Report: Eric Adams’ administration is ‘unreasonably pessimistic’ in budget projections

The Fiscal Policy Institute found that recent projections have increasingly diverged from the city’s actual fiscal reality.

City Council Finance Committee Chair Justin Brannan speaks at a rally against cuts to libraries.

City Council Finance Committee Chair Justin Brannan speaks at a rally against cuts to libraries. John McCarten/NYC Council Media Unit

New York City’s revenue projections have grown “more pessimistic” under the Adams administration, leading to billions of dollars in “unjustified” budget cuts, according to a new report from fiscal watchdog The Fiscal Policy Institute shared exclusively with City & State.

While the Mayor’s Office of Management and Budget has long released cautious preliminary projections, revenue estimates have become more conservative in recent years. According to the report, the city's actual revenue typically outpaced what the mayor's office estimated by 6-9% in the few years prior to Adams’ tenure. In 2023, the actual revenue number was almost 13% higher than what the Adams administration initially estimated. (Actual revenue in fiscal year 2022 was 18.9% higher than the previous mayor’s office projected, but that particularly lofty number was tied in large part to stronger-than-expected economic recovery and federal relief funding during the COVID-19 pandemic.)

As fiscal year 2024 draws to a close, the city’s latest projections put revenue at $114.5 billion – 11.6% more than the city’s preliminary estimate. The city is currently on track to have a roughly $4 billion end of year surplus, according to OMB figures. Those strong revenues, according to The Fiscal Policy Institute, would allow the city to reverse cuts to programs and services, including the roughly $50 million needed to reverse cuts to library services, restoring the roughly $350 million cut from 3-K and early childhood education, and $1 to $1.5 billion to fill the city’s 16,000 vacancies.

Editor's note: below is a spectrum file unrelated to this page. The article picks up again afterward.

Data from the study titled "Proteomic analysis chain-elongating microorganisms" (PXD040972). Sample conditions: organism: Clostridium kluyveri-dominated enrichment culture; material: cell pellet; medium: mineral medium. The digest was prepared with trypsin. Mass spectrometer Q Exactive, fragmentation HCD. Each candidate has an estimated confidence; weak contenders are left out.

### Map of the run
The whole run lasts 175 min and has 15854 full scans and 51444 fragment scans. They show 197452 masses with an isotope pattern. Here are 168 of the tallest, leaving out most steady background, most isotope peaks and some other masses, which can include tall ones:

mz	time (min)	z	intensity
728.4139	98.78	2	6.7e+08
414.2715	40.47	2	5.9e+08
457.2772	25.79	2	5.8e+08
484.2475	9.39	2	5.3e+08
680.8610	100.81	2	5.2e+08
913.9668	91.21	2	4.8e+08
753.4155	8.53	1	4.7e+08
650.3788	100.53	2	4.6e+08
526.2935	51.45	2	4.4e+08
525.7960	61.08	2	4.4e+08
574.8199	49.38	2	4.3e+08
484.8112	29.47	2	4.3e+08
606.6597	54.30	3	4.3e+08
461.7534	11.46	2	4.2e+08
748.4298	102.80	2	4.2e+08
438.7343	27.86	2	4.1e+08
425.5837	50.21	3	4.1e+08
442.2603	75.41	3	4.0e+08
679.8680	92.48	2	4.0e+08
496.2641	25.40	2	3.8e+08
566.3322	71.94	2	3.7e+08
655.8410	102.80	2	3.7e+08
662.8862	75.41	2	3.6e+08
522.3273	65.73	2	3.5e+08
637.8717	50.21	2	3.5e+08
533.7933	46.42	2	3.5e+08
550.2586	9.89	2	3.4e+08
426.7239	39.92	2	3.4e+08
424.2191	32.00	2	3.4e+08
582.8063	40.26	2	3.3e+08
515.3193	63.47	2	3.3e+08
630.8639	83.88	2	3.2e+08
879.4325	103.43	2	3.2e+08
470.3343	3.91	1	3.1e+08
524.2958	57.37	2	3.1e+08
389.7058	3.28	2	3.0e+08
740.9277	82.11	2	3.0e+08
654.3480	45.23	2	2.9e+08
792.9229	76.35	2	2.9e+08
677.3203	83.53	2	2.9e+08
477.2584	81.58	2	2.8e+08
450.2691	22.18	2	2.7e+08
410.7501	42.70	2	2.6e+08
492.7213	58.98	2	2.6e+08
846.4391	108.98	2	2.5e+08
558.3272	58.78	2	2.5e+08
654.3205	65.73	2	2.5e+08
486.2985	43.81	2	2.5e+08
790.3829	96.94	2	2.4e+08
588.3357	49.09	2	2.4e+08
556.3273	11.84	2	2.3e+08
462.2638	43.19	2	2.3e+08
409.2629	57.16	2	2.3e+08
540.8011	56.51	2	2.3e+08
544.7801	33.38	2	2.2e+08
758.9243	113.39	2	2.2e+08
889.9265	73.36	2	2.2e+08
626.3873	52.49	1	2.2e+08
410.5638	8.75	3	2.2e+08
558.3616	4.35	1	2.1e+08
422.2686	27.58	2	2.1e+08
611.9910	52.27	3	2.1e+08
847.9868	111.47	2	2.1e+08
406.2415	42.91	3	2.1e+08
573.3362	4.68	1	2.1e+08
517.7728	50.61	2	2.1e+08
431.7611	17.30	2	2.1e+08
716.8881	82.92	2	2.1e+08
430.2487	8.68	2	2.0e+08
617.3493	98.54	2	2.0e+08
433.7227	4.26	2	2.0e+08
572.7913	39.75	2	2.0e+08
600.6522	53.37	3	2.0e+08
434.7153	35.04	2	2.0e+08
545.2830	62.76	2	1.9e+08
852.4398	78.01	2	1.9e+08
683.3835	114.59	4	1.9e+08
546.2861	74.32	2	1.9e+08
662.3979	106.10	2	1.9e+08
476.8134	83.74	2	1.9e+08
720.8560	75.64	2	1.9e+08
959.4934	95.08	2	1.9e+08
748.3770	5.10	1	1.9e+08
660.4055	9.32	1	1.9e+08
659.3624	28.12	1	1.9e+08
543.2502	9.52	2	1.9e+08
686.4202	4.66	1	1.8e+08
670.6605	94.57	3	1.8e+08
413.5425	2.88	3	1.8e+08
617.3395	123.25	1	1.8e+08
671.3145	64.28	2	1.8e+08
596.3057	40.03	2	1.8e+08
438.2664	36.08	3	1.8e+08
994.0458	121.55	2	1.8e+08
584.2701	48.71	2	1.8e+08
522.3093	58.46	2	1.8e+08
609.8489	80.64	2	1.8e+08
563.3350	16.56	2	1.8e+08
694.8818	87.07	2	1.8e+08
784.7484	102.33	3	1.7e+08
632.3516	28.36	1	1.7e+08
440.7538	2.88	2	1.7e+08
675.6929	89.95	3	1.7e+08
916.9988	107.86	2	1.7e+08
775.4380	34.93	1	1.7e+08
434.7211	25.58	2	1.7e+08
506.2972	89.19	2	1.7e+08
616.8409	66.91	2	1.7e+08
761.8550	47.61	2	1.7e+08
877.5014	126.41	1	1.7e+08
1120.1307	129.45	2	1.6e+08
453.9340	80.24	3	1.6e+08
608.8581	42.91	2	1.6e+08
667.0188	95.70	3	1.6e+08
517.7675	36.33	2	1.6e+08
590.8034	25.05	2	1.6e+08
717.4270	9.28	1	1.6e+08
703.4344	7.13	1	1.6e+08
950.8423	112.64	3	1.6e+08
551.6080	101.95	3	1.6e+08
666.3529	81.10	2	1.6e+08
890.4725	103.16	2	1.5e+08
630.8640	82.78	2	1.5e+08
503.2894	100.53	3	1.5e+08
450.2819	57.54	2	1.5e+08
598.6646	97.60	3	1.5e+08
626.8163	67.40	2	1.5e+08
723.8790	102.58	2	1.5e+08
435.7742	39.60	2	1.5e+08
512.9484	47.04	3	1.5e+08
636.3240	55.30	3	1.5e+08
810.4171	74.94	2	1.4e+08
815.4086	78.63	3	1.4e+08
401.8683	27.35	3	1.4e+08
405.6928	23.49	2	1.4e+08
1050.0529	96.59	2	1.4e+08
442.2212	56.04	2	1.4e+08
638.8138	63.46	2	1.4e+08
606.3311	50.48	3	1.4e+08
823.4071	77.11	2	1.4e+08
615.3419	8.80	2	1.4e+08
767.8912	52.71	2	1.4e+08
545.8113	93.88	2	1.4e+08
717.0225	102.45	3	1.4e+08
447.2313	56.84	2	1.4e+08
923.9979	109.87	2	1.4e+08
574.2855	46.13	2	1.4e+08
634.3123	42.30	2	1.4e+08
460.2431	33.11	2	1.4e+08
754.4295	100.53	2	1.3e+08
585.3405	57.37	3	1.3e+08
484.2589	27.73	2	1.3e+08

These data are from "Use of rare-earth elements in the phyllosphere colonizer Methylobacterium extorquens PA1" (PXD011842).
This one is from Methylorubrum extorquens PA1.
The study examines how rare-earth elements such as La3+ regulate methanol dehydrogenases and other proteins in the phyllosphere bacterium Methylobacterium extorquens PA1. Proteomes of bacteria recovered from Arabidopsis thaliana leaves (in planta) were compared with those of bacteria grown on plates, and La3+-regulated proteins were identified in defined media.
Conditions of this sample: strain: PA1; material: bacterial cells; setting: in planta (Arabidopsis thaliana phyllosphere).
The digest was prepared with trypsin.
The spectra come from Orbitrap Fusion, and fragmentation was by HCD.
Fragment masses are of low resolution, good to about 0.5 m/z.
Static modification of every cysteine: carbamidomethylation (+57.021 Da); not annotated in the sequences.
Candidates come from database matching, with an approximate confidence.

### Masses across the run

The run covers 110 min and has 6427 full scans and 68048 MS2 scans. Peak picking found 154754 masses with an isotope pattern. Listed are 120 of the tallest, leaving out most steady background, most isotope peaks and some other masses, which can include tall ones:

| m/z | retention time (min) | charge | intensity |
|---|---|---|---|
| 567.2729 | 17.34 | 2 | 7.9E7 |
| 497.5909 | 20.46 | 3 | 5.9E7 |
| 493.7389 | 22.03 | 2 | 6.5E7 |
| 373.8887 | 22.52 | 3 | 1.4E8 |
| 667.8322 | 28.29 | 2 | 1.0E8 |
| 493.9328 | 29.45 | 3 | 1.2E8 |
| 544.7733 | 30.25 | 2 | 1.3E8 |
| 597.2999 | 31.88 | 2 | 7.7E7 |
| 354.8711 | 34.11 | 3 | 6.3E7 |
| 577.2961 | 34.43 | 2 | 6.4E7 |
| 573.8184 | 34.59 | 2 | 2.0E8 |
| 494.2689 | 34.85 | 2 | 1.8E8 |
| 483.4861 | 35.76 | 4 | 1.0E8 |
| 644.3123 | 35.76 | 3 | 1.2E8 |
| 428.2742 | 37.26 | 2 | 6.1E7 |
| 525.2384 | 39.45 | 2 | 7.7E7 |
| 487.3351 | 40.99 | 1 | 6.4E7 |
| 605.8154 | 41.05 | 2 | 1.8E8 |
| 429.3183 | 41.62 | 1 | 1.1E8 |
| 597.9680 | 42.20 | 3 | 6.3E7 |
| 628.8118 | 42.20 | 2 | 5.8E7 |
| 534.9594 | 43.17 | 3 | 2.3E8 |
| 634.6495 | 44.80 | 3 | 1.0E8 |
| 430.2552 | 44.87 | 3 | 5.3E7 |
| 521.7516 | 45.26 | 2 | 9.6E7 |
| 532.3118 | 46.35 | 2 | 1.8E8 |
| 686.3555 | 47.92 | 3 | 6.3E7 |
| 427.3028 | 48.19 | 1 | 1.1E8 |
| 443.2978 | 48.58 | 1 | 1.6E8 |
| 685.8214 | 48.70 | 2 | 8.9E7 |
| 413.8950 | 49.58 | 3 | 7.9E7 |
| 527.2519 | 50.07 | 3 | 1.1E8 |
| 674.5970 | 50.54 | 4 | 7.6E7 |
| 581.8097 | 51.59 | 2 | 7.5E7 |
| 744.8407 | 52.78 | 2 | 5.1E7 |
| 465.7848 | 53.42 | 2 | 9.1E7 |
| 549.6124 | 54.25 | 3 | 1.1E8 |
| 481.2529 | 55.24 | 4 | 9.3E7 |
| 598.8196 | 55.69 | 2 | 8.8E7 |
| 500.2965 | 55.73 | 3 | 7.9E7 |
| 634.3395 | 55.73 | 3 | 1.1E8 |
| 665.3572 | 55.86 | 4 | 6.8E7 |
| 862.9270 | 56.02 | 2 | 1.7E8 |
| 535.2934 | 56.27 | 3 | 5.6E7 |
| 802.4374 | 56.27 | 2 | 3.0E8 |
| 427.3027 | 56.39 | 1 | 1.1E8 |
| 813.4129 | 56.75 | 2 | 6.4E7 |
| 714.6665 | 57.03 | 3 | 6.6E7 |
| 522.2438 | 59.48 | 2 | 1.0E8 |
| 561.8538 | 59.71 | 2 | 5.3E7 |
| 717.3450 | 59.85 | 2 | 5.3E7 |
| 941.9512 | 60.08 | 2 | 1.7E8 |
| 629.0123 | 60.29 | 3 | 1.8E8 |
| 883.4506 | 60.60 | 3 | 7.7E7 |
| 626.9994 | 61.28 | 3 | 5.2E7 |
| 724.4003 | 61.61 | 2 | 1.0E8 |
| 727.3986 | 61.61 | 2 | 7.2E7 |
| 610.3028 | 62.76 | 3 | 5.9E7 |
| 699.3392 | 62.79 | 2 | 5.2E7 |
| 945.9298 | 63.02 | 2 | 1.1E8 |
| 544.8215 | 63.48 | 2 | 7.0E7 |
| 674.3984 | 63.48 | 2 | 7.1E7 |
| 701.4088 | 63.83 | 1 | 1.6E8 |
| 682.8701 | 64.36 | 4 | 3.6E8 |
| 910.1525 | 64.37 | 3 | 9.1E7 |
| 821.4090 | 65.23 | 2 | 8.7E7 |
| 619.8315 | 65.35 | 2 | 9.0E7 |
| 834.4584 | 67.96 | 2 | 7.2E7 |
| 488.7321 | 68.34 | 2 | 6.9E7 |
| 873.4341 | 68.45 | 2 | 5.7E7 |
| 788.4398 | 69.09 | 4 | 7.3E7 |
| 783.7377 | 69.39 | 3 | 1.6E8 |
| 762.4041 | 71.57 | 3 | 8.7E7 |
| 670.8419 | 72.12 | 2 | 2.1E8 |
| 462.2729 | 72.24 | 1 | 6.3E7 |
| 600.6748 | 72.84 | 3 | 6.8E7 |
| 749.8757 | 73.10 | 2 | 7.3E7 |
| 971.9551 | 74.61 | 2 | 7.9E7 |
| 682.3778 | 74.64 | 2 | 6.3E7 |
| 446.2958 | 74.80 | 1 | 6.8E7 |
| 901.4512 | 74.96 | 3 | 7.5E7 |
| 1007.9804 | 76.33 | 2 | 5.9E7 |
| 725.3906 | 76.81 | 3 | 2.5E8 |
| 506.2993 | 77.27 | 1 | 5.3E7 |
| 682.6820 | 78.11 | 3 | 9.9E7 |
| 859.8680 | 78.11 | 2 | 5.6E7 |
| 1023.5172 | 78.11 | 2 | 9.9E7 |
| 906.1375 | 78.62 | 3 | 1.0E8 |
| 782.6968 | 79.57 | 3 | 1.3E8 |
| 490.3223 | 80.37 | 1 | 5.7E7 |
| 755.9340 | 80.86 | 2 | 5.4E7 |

“There is no sound fiscal rationale for maintaining the city’s harmful budget cuts,” the report says, arguing the city should instead use its “robust revenue” to fully fund programing facing “unnecessary cuts and expiring federal funding.”

Advocates and the City Council have also criticized City Hall for underestimating revenue, attributing the unnecessary budgetary cuts to the lower estimate.

But a City Hall spokesperson touted the administration’s conservative approach. “Thanks to responsible, effective fiscal management, our administration closed an unprecedented $7.1 billion budget gap while facing budget holes left by expiring stimulus funds that had been used to support long-term programs, skyrocketing asylum seeker costs, and labor contracts that went years unnegotiated,” the spokesperson said in a statement. “We must make cautious revenue forecasts because we cannot afford to be wrong.”

Budget forecasting is far from an exact science. While analysts generally rely on similar economic indicators and models, they may weigh indicators differently or use different formulas to calculate their projections. The Mayor’s Office of Management and Budget typically opens the budget process with more conservative estimates, setting a starting point for negotiations with the council that typically fights to spend more. The office is particularly motivated to take care while forming calculations as overshooting may mean the city spends more than it expects to take in. Given the smaller risk attached to inaccurate projections, monitors like the city comptroller, the City Council and the Independent Budget Office tend to have more freedom while calculating revenue estimates, leading them to less conservative figures.